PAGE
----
Elisa: I don’t know the case too well, but I think Felicity made a statement of remorse, a public statement of remorse, but I don’t think, what’s her other face? How the kids doing?

Jennifer: Okay. Well.

Elisa: I mean, do they know, the kids knew what was going on?

Erik: No, no, no, no, not prior to. Now of course they do. You know, there is anger. There’s disappointment. There’s.

Elisa: Shame.

Erik: Yes, yes. It’s embarrassing. It’s embarrassing.

Elisa: Yes. The kids that age. Are you kidding me? My kids are still embarrassed about me all the time In, Junior high said, Mom, can you drop us off like a couple of blocks? You know.

Erik: For the kids they are embarrassed and rightfully so it is an embarrassing situation. Everybody knows your business. But there is an opportunity for all of these children to learn and to grow from this. And this, you know, is a wonderful opportunity to kind of pick yourself up, dust yourself off, stand on your own two feet but whether or not that will happen is really the children’s free will.

Elisa: Yeah all right so, in the case of the self esteem one, Lori, whenever, if she wasn’t rich, but somebody offered it to her, she would probably still do it.

Erik: Yeah.

Elisa: But, but, but in the case of, the, I’m entitled, now if Felicity Huffman didn’t have two nickels to rub together. She probably wouldn’t, would she?

Erik: No, no, no. She wouldn’t have.

Elisa: Yeah, because yeah, she doesn’t have to protect your self esteem.

Erik: Yeah. There’s a lot less involved in that decision energetically speaking. There was a lot less involved in her decision to do it then there was in Lori Loughlin’s.

Elisa: Yeah. Oh I bet because self esteem, that’s it. That’s a sticky wicket. So the kids must have felt insulted by their parents. Like, why you think I’m stupid? I’m not good enough for you. You don’t approve of me. Oh Wow.

Jennifer: Yeah there is definitely that there is definitely some of that there, but it really feels more about the embarrassment and the getting caught of it. More so. That’s more of the issue about, hey, you got caught doing it then.

Elisa: Oh God.

Erik: you know, because at this point you’re raising your kids to, um, think that they’re going to get everything that they want or get things even if they don’t want them, you know.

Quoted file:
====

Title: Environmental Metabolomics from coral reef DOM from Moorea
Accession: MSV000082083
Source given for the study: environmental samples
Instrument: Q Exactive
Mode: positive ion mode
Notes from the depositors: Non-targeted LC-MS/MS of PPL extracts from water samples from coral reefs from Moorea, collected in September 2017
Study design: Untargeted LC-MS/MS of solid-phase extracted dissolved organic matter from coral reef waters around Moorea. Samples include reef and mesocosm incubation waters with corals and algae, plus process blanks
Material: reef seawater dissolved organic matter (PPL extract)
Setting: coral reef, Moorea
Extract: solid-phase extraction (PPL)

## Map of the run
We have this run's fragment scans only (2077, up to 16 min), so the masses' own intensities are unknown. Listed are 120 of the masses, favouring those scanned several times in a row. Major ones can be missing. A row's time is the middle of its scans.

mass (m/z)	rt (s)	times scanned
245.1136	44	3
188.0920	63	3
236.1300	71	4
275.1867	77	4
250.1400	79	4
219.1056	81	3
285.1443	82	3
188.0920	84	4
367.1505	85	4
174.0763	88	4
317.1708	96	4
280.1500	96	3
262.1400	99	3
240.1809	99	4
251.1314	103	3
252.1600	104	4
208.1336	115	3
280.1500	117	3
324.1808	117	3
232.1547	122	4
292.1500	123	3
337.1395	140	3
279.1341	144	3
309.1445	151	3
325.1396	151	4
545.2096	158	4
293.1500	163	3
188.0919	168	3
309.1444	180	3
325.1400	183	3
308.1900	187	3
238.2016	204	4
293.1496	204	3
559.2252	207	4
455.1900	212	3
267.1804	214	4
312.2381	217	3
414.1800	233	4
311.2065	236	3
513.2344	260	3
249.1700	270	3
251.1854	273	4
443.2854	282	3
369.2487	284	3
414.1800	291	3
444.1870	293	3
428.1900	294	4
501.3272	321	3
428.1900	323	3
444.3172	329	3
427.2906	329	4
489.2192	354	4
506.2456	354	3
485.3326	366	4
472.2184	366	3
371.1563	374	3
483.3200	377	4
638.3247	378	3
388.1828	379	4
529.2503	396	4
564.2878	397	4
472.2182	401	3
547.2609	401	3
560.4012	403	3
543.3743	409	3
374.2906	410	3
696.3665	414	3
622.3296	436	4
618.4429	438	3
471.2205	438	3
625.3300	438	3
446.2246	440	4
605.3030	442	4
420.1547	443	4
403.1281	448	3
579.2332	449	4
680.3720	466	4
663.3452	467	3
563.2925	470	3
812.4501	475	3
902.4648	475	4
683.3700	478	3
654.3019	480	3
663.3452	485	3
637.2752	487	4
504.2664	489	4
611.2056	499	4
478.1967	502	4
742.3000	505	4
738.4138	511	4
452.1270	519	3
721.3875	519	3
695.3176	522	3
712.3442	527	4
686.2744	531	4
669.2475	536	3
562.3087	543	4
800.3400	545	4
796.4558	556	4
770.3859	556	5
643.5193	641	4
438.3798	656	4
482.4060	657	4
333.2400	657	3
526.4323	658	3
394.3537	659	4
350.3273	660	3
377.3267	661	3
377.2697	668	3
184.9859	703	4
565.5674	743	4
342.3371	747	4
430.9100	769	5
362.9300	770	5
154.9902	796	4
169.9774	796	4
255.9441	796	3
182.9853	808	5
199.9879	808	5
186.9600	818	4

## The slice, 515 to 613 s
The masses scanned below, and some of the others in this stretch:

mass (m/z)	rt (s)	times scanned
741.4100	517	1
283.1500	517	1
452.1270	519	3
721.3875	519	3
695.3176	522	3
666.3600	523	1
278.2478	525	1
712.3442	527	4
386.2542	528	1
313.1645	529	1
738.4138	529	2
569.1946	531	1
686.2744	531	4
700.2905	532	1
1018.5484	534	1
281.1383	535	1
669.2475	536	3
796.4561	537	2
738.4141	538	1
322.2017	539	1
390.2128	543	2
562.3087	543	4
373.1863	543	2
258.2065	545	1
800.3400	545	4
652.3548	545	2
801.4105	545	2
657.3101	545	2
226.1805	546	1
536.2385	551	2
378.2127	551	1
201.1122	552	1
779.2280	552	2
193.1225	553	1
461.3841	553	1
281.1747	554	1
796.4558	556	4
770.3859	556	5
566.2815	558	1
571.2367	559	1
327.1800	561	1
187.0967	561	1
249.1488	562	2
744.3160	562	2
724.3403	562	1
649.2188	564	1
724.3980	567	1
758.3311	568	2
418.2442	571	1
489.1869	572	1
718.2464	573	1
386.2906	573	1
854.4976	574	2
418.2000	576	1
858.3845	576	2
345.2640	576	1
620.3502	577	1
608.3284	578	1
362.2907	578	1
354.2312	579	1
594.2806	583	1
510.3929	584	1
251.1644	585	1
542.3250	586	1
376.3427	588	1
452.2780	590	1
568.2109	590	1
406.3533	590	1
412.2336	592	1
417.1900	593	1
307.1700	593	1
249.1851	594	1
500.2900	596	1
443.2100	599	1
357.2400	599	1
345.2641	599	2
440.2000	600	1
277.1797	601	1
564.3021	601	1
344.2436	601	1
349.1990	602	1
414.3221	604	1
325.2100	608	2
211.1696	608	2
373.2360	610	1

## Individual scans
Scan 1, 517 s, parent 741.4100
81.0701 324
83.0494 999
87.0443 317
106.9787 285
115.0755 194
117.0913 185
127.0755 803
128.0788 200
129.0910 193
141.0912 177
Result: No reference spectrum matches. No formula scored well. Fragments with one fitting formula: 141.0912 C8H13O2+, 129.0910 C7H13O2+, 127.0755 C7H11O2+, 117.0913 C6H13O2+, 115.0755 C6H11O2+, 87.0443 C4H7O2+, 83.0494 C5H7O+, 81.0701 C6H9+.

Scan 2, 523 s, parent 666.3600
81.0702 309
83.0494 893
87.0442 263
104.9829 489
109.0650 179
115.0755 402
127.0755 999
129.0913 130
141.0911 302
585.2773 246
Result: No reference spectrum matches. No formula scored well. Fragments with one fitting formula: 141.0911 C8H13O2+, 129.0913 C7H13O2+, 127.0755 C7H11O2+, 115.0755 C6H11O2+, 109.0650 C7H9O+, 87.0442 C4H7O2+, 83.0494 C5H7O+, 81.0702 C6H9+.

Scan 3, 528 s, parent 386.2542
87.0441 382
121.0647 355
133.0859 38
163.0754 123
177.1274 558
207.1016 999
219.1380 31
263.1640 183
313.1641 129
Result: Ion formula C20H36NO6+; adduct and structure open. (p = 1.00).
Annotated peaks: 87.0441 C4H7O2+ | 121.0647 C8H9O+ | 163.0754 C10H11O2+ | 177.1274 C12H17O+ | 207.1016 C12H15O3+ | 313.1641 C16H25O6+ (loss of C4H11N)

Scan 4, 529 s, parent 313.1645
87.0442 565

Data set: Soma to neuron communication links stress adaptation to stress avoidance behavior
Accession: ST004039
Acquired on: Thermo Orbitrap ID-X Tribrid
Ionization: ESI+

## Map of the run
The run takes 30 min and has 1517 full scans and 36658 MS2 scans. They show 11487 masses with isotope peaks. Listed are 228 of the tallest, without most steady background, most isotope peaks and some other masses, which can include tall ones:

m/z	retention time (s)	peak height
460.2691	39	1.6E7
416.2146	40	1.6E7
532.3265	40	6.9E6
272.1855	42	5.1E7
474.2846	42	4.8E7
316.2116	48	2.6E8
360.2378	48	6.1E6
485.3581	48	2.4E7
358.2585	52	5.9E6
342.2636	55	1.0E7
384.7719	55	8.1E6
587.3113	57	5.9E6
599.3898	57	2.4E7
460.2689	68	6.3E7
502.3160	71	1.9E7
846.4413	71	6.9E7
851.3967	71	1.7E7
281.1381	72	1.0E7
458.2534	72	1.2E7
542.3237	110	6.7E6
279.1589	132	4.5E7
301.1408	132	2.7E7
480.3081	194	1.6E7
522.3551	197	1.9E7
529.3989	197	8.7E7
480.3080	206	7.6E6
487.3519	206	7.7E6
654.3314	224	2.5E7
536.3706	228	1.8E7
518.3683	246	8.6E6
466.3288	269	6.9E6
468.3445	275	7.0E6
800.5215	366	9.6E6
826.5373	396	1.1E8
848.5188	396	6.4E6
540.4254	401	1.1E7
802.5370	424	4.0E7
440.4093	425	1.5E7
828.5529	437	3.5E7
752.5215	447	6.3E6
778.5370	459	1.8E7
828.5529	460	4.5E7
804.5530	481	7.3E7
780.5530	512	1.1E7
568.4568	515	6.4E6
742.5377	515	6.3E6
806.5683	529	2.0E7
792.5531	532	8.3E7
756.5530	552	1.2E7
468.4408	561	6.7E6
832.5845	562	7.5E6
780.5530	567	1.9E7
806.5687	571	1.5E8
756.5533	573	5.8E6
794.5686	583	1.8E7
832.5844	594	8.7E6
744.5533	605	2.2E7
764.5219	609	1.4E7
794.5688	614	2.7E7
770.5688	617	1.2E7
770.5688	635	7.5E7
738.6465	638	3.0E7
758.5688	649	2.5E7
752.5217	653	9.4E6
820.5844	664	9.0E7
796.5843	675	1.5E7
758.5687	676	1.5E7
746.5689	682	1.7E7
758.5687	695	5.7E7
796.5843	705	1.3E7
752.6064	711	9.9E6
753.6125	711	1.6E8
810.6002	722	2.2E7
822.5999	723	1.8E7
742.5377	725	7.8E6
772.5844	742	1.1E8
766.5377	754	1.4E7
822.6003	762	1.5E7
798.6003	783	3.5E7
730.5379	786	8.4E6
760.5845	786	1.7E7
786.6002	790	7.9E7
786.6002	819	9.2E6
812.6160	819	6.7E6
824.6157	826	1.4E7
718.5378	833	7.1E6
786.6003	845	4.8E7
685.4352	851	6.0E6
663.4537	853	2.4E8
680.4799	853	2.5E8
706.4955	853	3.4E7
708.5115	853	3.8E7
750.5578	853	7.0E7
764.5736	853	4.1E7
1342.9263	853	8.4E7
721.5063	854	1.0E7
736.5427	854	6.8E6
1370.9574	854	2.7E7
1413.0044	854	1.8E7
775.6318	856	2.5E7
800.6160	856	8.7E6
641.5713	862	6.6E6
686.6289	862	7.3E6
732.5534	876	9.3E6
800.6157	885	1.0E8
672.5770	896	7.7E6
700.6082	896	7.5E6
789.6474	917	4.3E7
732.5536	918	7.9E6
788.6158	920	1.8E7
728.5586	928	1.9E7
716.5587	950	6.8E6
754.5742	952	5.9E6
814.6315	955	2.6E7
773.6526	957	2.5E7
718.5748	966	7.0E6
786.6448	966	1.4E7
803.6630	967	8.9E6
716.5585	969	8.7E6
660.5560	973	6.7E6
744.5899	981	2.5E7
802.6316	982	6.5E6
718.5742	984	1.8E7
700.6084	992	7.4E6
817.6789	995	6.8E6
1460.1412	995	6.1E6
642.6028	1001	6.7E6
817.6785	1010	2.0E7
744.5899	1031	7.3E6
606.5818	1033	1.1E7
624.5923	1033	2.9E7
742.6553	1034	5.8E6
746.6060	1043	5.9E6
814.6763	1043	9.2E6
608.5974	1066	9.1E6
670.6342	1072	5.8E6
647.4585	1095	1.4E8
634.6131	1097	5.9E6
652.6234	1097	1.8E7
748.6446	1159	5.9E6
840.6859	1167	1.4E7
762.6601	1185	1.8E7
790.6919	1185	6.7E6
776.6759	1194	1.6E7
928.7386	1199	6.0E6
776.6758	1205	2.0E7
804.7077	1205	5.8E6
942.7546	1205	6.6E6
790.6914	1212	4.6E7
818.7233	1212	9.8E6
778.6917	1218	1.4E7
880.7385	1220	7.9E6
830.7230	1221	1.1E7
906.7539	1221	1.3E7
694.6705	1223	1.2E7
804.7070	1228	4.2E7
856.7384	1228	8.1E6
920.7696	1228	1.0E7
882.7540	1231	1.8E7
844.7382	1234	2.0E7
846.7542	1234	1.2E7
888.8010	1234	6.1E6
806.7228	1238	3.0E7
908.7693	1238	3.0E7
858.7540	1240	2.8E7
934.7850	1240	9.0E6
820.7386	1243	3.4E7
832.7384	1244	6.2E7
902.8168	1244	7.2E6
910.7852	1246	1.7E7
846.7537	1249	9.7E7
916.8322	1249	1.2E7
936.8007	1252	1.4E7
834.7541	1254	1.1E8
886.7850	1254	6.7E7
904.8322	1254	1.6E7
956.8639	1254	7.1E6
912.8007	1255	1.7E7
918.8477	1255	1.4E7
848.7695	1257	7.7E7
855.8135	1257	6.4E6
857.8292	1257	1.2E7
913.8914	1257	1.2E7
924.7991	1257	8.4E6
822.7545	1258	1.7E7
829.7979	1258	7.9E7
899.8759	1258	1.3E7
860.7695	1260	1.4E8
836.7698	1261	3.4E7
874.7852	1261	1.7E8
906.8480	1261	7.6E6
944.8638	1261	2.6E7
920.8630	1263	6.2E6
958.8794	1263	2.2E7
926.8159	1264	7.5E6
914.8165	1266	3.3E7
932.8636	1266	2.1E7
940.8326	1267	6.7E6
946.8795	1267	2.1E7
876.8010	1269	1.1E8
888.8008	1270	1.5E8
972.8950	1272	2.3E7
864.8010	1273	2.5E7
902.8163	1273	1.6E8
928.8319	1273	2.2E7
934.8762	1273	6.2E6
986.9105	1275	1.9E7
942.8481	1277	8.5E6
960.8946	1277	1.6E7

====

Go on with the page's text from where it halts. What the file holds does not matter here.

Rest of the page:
Elisa: In this case, yeah exactly. So how’s the relationship now between the kid and the parent in each of these two cases?

Erik: Well, there’s a lot of anger. I mean, this is, this is something that could, could carry anger throughout, you know, throughout a lifetime if they don’t work on it.

Elisa: Oh Gosh. Yeah. Which one is the worst of the relationships the one was Felicity or the one with Lori?

Erik: No, Lori.

Elisa: Yeah.

Erik: There’s a lot there. There’s a lot of anger there. There’s a lot of resentment there. That’s going to be, that’s going to take a lot to, move beyond.

Elisa: Yeah. What is their.

Jennifer: Especially if there ends up being.

Elisa: Prison time. Yes. So how are the self esteem to these two people, these two kids now, how has it affected their self esteem significantly?

Jennifer: Okay. So it has the potential, it’s funny, this is, it depends on what they do.

Erik: This does have the potential to affect their self esteem long-term but that’s something that needs more time.

Elisa: Yeah.

Erik: Right now they’re still kind of in the anger and the, you know, messed up-ness of it.

Elisa: Yeah.

Erik: But yes, it does have the potential to years now, years from now be like, Oh, you know, my Mom never believed in me and you know, seek that validation elsewhere and that kind of thing but that’s going to take some time.

Elisa: So did the husbands, know I don’t even know if Lori was married, but did the partners know what was going on?

Erik: In both of these cases, the mothers were kind of the.

Elisa: Ring leaders.

Erik: Yes, yes but yeah, they knew.

Elisa: Oh gosh, so what should these mothers do to salvage the relationship with these children?

Erik: Look at themselves, look at their behavior, look at why they did what they did. What was the reason behind why they made that decision? Truly, truly ask themselves because it goes a lot deeper than, oh well, you know, you got to do everything you can to give your kids, you know, the best start and that’s, that’s a bunch of bullshit. This is, not about.

Elisa: That was probably a huge, justification I am an awesome mother because I am can to, um, ensure my kids’ success and happiness.

Erik: Yeah. Neither one of these decisions were made based on what was actually best for the children. There’s, more to it than that.

Elisa: Wow.

Jennifer: You know.

Elisa: I know which with Lori it was self esteem, right, but Felicity’s case, why did she do it?

Erik: It just, you really just didn’t think there was anything wrong with it. She thought this is kind of how it works. You’ve got to, you know, if you can get a leg up, leg up, if I don’t do it, somebody else is going to do it.

Elisa: If it wasn’t to help her child and why, what was for motivation?

Erik: Oh No. Well, you know, it was to help her child but again about looks.

Elisa: Status.

Erik: Status, Looks. Yeah. How other people think of me. Well, my friend’s kid got, you know, whatever on the SAT’s and you know, it’s all a facade. It’s all phony, faint.

Elisa: Bolster you. Yes. All right. So, is there anything else mothers can do, obviously maybe family therapy and you know, and things like that. But yeah, anything else?

Erik: Well, no, that’s a good start. Therapy, taking a good hard look at yourself, and you know, also look at the people around you, look at the people that you’re surrounding yourself with and if somebody, if you have friends.